Getting to grips with landing gear

June 28, 2018


MASK Control Systems will soon be working with Field International, on an exciting aerospace project!


We’ll be creating control panels to help engineers remove, replace, and overhaul the landing gear of aircraft.


Field International are a well-respected name in the aerospace industry. Their client list includes such prestigious names as Boeing, Lufthansa, and Rolls Royce.


Designed For Stress




Up close, landing gear looks pretty robust. Huge tyres, thick cables, reinforced metal housings – it’s clearly designed for durability. It has to be. As the point of contact between speeding aircraft and uncompromising ground, landing gear takes one hell of a beating.


Landing gear physics are complicated. Pressurised oleo-pneumatic shock absorbers offset the tremendous forces at work when the wheels hit the tarmac, but also put constant stress on their metal casings. Acceleration and braking work against gravity and uplift every time the plane takes off and lands, and there’s a huge amount of friction to contend with. Not to mention the hundreds of tons of pressure bearing down from the body of the plane.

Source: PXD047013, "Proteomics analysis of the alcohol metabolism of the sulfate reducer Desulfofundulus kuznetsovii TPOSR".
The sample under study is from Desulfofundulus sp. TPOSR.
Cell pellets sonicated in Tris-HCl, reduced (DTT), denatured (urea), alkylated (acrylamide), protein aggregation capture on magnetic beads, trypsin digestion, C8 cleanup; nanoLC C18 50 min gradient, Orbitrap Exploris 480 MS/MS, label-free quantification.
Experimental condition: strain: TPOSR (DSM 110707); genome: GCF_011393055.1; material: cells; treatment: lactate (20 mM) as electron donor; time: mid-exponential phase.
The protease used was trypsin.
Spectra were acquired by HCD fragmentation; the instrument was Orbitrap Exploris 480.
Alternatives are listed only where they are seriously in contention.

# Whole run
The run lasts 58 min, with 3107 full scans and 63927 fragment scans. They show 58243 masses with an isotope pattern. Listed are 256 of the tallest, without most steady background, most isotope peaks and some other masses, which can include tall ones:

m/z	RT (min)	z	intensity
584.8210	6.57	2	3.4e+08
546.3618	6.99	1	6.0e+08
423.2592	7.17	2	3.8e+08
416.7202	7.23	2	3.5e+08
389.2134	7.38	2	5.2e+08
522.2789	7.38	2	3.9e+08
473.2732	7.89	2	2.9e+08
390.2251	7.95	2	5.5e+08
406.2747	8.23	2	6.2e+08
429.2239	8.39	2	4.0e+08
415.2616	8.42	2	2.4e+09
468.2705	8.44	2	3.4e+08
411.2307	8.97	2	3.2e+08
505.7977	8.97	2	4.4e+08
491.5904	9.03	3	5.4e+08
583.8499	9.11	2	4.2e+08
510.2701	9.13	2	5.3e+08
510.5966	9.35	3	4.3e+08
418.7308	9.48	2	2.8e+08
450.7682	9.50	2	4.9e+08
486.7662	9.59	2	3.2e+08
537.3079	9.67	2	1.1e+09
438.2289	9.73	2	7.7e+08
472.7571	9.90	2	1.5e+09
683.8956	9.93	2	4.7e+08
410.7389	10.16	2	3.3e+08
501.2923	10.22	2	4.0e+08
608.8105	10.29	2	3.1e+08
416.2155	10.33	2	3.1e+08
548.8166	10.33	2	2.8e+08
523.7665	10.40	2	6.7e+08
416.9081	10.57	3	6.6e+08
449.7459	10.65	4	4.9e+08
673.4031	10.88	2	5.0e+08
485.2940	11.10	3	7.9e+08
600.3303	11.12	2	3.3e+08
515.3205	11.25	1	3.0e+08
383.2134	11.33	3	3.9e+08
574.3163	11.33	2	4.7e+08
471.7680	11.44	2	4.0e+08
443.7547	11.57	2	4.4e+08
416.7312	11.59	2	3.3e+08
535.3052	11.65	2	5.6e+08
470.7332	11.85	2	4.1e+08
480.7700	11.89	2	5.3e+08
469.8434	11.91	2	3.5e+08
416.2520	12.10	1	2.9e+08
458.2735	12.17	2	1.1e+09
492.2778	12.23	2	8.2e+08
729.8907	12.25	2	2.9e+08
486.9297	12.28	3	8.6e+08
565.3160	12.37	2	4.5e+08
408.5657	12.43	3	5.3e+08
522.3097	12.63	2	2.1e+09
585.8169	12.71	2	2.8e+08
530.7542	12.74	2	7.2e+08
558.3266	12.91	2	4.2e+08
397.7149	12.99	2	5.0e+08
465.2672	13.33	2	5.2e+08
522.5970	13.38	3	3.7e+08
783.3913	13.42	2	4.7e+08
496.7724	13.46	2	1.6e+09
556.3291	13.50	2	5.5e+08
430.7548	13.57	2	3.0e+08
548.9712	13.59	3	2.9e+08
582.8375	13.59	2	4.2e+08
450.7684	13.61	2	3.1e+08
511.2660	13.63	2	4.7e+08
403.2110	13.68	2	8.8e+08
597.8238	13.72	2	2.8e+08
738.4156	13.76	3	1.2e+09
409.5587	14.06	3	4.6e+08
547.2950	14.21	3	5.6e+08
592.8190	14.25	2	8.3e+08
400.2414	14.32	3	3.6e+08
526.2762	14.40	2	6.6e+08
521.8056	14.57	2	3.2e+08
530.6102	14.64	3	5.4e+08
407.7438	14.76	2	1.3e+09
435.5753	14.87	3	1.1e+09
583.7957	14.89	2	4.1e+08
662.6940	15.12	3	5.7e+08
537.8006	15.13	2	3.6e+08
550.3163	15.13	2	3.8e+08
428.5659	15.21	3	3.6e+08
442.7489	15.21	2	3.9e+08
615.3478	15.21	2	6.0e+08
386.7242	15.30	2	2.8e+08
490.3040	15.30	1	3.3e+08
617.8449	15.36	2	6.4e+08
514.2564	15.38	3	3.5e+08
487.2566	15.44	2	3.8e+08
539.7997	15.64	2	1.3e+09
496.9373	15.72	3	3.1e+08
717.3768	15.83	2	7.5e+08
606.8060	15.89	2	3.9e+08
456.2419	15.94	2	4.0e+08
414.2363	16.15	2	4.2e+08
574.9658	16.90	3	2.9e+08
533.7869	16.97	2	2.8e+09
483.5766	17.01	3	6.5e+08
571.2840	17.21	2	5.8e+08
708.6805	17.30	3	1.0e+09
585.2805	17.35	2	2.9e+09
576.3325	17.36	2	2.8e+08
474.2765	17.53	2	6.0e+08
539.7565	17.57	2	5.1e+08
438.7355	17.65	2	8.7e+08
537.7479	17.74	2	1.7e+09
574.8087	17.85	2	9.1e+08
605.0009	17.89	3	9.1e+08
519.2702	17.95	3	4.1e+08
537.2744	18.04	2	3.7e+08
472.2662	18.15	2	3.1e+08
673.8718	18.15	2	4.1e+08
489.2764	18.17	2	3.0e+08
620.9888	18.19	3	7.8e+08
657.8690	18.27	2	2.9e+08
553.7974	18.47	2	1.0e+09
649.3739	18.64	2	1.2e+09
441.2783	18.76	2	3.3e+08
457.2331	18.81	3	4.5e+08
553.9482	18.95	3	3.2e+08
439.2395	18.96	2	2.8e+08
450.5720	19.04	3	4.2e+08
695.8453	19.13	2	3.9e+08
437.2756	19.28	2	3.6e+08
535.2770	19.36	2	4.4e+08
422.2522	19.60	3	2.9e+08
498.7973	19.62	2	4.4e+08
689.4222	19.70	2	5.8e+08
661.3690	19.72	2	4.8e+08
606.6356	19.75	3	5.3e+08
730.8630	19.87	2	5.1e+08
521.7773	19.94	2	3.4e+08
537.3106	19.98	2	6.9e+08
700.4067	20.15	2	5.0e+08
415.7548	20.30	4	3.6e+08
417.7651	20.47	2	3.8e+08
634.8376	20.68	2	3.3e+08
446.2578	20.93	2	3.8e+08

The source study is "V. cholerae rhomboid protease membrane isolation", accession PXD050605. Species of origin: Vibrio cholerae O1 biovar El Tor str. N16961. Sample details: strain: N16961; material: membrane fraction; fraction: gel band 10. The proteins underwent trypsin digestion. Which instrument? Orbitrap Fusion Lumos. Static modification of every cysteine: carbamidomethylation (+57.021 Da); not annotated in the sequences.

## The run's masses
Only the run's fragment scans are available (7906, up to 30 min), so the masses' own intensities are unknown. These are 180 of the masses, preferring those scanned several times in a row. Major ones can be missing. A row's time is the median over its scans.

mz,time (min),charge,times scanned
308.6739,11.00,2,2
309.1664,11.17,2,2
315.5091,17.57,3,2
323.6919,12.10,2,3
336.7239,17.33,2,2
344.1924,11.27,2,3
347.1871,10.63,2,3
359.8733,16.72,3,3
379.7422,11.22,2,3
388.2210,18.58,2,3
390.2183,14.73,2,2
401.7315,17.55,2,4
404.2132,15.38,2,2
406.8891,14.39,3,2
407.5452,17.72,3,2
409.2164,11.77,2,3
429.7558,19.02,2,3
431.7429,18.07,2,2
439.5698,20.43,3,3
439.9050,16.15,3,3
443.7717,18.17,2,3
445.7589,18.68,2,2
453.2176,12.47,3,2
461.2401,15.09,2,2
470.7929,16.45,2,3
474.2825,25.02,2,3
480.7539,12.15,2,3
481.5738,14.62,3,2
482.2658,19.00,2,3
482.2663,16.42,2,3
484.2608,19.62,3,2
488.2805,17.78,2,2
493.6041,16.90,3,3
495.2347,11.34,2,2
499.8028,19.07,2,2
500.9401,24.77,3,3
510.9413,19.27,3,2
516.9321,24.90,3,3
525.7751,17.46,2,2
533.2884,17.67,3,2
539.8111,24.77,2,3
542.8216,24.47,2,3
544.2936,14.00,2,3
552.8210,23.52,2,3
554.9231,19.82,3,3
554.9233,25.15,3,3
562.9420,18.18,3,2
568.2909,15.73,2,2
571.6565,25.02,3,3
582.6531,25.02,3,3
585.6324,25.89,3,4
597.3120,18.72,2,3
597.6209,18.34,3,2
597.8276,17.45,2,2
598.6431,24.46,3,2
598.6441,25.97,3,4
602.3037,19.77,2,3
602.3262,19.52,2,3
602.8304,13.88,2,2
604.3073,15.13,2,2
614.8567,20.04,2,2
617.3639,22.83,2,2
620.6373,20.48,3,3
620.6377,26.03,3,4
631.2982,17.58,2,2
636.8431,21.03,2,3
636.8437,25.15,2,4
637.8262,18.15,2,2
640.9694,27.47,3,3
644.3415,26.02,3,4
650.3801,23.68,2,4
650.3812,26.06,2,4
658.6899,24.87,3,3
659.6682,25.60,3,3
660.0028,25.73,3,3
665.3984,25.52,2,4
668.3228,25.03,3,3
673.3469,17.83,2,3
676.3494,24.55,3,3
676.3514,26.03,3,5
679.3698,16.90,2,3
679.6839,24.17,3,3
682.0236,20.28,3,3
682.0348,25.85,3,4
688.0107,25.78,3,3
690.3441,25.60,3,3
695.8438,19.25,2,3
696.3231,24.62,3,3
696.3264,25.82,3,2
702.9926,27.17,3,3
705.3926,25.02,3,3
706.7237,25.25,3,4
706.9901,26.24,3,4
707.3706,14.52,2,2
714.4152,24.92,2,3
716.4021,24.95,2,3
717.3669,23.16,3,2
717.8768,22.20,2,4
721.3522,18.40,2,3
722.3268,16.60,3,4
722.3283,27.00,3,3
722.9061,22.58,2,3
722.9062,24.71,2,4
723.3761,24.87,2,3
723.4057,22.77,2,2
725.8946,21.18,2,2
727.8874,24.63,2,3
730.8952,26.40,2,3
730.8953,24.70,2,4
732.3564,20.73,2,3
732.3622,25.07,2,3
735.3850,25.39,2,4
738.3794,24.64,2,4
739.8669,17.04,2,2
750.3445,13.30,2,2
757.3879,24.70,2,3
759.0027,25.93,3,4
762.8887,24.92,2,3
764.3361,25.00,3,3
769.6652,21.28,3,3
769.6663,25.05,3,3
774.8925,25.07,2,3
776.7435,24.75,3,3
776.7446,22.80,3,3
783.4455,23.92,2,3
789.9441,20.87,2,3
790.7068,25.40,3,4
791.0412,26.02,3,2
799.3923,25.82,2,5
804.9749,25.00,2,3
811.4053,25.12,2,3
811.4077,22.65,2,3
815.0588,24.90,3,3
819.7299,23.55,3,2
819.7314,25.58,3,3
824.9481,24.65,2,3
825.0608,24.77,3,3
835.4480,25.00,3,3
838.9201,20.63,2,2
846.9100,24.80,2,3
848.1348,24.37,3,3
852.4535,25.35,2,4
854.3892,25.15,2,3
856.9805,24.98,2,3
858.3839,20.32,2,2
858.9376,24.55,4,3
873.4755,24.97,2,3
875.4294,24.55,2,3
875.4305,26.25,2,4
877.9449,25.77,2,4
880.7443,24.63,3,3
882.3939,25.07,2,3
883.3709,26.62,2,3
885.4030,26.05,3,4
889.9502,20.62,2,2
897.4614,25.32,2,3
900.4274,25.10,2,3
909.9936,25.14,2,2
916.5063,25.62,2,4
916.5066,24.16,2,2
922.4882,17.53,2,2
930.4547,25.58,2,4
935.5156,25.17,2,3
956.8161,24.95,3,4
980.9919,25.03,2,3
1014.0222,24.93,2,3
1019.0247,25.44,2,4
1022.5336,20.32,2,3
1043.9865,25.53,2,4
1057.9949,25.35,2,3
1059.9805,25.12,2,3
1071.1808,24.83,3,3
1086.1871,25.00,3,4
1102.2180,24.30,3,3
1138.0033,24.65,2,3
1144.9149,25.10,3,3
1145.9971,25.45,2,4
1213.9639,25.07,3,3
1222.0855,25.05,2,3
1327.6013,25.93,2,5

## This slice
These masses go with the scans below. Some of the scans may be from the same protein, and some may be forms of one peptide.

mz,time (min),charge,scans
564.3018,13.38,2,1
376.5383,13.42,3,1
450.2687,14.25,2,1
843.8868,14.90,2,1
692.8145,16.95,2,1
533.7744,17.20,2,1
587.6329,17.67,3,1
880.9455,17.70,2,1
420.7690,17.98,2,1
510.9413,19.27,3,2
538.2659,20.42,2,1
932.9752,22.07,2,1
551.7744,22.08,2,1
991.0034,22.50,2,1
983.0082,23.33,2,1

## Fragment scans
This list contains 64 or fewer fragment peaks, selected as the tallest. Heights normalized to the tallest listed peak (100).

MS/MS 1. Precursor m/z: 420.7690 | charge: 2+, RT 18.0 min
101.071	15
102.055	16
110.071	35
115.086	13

All in all, a plane’s landing gear is subject to huge, conflicting forces – which takes a toll on even the most rugged bits of kit out there.



Check, Maintain, Replace





Airline air and ground crews check and maintain landing gear every day. And the work which goes into designing and building landing gear is nothing short of genius. If well cared for, landing gear can last for hundreds of flights.


However, while a good plane can go on for decades, stressed landing gear will almost certainly have to be overhauled – if not replaced entirely – during that lifespan.


This is where we come in.


A Delicate Operation



Field International are currently working on a new set of machines which will help to remove and replace landing gear.


Landing gear removal and overhaul is no mean feat. You’re working with an aircraft which weighs hundreds of tons, but which is also surprisingly delicate. The equipment used therefore needs to be highly specialised – strong enough to move hefty metal behemoths, but with enough finesse to do so without damaging intricate engineering. 


We’re creating control panels for the clever Field International machines which will jack up the aircraft and help with the landing gear work. Our electrical panels will give engineers control over speed, lift, steering, and so on. It’s a proud moment for us to be working on something as important and complex as this, and we’re delighted to be partnering with a name like Field International for the job!


So, next time you’re jetting off somewhere on holiday, spare a thought for your plane’s landing gear – and for the engineers who worked on it!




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